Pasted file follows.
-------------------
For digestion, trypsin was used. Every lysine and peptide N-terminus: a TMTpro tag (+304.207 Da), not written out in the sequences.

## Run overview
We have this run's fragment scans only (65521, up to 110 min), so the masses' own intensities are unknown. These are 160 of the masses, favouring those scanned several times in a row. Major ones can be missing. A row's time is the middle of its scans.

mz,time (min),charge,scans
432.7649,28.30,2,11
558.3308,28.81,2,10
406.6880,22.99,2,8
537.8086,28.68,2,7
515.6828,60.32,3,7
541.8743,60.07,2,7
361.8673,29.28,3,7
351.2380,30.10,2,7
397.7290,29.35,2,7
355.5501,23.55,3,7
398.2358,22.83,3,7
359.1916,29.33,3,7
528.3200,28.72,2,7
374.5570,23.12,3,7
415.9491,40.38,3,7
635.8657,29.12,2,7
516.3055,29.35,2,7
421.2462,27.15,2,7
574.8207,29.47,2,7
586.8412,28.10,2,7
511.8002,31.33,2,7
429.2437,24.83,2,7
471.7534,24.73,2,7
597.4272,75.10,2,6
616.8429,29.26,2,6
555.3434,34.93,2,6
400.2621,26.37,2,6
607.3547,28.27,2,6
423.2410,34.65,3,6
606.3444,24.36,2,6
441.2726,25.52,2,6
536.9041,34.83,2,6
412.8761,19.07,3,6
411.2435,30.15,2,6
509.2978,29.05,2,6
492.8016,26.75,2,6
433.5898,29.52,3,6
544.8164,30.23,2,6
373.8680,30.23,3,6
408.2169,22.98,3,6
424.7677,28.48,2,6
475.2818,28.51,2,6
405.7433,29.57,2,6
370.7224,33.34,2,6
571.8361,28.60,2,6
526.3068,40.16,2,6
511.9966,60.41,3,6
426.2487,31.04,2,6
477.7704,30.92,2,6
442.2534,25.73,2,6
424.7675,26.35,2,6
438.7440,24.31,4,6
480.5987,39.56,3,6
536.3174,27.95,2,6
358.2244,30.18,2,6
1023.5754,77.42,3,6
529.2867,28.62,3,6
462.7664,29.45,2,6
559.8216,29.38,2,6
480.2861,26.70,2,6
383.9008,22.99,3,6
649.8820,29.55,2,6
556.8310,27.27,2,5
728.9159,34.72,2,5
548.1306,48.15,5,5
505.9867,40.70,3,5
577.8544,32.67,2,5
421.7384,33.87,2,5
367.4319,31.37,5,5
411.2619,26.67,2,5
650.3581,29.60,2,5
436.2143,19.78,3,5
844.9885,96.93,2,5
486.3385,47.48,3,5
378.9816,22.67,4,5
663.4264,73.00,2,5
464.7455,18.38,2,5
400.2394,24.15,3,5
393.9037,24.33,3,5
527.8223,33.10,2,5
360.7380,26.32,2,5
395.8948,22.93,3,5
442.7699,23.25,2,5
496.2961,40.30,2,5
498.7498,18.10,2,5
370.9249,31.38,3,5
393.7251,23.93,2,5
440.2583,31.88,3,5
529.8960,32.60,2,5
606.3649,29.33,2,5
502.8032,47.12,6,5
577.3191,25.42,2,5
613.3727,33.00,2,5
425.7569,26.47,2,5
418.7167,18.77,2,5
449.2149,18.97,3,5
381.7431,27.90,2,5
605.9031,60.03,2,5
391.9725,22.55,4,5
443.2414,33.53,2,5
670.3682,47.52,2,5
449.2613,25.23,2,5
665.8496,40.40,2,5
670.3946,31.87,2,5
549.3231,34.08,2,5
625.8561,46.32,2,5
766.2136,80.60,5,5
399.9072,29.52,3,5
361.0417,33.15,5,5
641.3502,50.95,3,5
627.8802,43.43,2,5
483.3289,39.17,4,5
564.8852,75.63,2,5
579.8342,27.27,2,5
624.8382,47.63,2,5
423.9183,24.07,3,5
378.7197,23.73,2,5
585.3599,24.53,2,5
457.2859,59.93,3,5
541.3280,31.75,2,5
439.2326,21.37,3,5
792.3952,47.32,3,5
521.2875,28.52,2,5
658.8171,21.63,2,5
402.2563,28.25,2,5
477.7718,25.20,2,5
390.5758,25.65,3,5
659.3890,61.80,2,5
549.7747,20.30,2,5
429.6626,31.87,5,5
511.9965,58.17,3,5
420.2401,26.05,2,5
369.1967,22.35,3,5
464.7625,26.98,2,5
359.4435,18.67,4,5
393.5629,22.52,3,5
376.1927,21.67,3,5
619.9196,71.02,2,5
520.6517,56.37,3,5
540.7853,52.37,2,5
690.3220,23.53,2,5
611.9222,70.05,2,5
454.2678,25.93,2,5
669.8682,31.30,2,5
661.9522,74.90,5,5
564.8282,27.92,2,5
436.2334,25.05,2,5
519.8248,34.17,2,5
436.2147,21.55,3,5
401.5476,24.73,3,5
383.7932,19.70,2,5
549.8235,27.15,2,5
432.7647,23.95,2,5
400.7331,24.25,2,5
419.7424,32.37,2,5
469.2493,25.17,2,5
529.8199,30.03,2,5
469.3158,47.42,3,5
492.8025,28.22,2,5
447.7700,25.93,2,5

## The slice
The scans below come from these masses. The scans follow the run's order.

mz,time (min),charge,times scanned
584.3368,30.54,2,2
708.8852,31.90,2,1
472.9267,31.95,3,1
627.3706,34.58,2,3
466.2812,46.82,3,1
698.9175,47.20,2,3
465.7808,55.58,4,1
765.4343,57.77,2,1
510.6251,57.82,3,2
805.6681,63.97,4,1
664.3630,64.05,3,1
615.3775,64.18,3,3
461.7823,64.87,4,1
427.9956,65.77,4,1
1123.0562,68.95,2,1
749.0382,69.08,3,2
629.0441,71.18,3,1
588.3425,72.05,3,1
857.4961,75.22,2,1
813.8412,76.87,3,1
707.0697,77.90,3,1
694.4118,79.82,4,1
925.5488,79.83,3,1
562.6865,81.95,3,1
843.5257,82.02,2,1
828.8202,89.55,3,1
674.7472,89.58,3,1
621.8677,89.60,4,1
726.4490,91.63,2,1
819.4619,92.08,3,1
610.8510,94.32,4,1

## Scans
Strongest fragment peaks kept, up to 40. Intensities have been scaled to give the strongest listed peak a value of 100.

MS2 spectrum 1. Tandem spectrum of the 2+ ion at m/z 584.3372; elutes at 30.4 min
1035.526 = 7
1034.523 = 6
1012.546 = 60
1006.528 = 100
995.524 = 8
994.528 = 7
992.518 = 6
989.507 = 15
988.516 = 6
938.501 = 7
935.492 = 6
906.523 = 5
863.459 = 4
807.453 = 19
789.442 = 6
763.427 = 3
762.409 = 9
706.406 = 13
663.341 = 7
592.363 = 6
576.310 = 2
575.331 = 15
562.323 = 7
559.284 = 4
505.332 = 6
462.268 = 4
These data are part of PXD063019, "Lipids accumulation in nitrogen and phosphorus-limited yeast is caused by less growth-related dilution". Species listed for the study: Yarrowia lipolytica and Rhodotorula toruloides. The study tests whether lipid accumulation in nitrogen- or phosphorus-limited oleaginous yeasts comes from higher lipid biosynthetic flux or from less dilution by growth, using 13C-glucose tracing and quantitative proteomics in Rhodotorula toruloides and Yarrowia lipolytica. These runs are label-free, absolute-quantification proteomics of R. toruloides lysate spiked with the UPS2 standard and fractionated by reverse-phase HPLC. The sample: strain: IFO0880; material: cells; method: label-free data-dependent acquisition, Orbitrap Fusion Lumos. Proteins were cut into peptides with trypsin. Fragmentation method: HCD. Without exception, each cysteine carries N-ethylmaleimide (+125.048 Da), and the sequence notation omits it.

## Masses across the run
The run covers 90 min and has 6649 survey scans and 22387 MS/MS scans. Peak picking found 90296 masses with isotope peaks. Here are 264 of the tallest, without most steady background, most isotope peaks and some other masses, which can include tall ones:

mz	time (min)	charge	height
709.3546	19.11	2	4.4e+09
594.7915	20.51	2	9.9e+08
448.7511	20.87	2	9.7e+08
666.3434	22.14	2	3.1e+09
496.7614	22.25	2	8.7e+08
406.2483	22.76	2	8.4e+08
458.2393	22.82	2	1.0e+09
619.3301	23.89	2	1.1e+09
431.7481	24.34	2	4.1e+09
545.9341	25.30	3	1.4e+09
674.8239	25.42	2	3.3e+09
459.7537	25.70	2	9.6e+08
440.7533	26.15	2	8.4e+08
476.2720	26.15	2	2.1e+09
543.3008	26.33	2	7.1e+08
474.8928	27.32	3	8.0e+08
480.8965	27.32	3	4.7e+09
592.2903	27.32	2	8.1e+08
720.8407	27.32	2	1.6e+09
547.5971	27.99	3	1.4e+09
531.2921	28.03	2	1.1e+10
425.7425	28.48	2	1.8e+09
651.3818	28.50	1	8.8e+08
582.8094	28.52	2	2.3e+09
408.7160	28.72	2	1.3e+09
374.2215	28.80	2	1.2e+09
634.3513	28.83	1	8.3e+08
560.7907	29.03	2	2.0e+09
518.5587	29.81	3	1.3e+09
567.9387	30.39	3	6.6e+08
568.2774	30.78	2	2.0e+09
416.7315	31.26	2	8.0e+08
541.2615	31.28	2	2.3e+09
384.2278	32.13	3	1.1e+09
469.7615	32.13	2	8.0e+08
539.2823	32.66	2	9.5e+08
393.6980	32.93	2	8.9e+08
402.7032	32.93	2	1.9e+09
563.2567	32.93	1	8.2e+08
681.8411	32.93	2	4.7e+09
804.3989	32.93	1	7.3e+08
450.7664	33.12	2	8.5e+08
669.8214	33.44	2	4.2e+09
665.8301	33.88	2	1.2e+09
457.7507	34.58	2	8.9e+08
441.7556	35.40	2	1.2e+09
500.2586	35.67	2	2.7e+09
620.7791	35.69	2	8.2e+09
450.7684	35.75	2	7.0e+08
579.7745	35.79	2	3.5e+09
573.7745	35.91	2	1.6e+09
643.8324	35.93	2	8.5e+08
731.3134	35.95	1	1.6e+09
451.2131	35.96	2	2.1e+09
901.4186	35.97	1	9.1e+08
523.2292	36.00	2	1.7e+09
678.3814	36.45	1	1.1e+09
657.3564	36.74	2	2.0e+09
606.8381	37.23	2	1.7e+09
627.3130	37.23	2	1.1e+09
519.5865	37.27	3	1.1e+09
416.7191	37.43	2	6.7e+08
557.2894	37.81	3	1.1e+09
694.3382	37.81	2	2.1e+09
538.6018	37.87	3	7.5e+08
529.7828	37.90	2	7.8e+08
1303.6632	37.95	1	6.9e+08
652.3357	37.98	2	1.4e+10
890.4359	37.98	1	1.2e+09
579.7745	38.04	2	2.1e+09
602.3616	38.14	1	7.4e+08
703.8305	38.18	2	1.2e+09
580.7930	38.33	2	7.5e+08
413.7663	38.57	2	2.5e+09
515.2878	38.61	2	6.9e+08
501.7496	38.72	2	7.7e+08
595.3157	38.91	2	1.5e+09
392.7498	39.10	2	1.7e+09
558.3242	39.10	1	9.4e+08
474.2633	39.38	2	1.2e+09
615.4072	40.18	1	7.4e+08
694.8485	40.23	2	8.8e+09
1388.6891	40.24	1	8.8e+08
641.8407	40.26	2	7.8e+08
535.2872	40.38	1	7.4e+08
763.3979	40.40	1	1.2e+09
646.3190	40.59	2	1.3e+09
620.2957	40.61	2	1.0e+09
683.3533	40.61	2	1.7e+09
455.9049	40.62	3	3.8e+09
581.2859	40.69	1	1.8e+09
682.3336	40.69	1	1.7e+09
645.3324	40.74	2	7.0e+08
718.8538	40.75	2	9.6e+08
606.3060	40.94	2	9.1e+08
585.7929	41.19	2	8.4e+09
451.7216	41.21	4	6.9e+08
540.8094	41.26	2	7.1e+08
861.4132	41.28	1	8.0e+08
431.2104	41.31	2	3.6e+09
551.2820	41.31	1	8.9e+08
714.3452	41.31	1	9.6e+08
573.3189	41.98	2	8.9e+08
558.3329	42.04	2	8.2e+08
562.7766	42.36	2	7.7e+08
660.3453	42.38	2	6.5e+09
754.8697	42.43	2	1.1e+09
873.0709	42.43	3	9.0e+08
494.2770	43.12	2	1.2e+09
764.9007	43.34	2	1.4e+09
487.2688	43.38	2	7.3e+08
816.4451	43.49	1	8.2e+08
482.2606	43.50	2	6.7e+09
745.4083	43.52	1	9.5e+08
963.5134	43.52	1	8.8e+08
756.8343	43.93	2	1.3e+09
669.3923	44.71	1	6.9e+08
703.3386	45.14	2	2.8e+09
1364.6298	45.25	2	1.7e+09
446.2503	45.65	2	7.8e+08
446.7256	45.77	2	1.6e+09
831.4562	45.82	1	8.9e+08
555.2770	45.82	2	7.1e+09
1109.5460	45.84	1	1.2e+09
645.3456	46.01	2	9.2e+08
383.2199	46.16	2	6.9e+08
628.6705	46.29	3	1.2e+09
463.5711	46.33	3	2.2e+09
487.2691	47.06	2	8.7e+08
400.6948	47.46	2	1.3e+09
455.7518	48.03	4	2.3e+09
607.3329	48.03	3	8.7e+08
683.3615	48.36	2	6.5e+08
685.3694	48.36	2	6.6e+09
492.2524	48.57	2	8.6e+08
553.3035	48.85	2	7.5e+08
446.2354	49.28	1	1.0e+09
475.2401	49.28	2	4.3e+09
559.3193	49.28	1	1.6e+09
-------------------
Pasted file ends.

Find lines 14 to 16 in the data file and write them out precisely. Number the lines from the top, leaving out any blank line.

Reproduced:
355.5501,23.55,3,7
398.2358,22.83,3,7
359.1916,29.33,3,7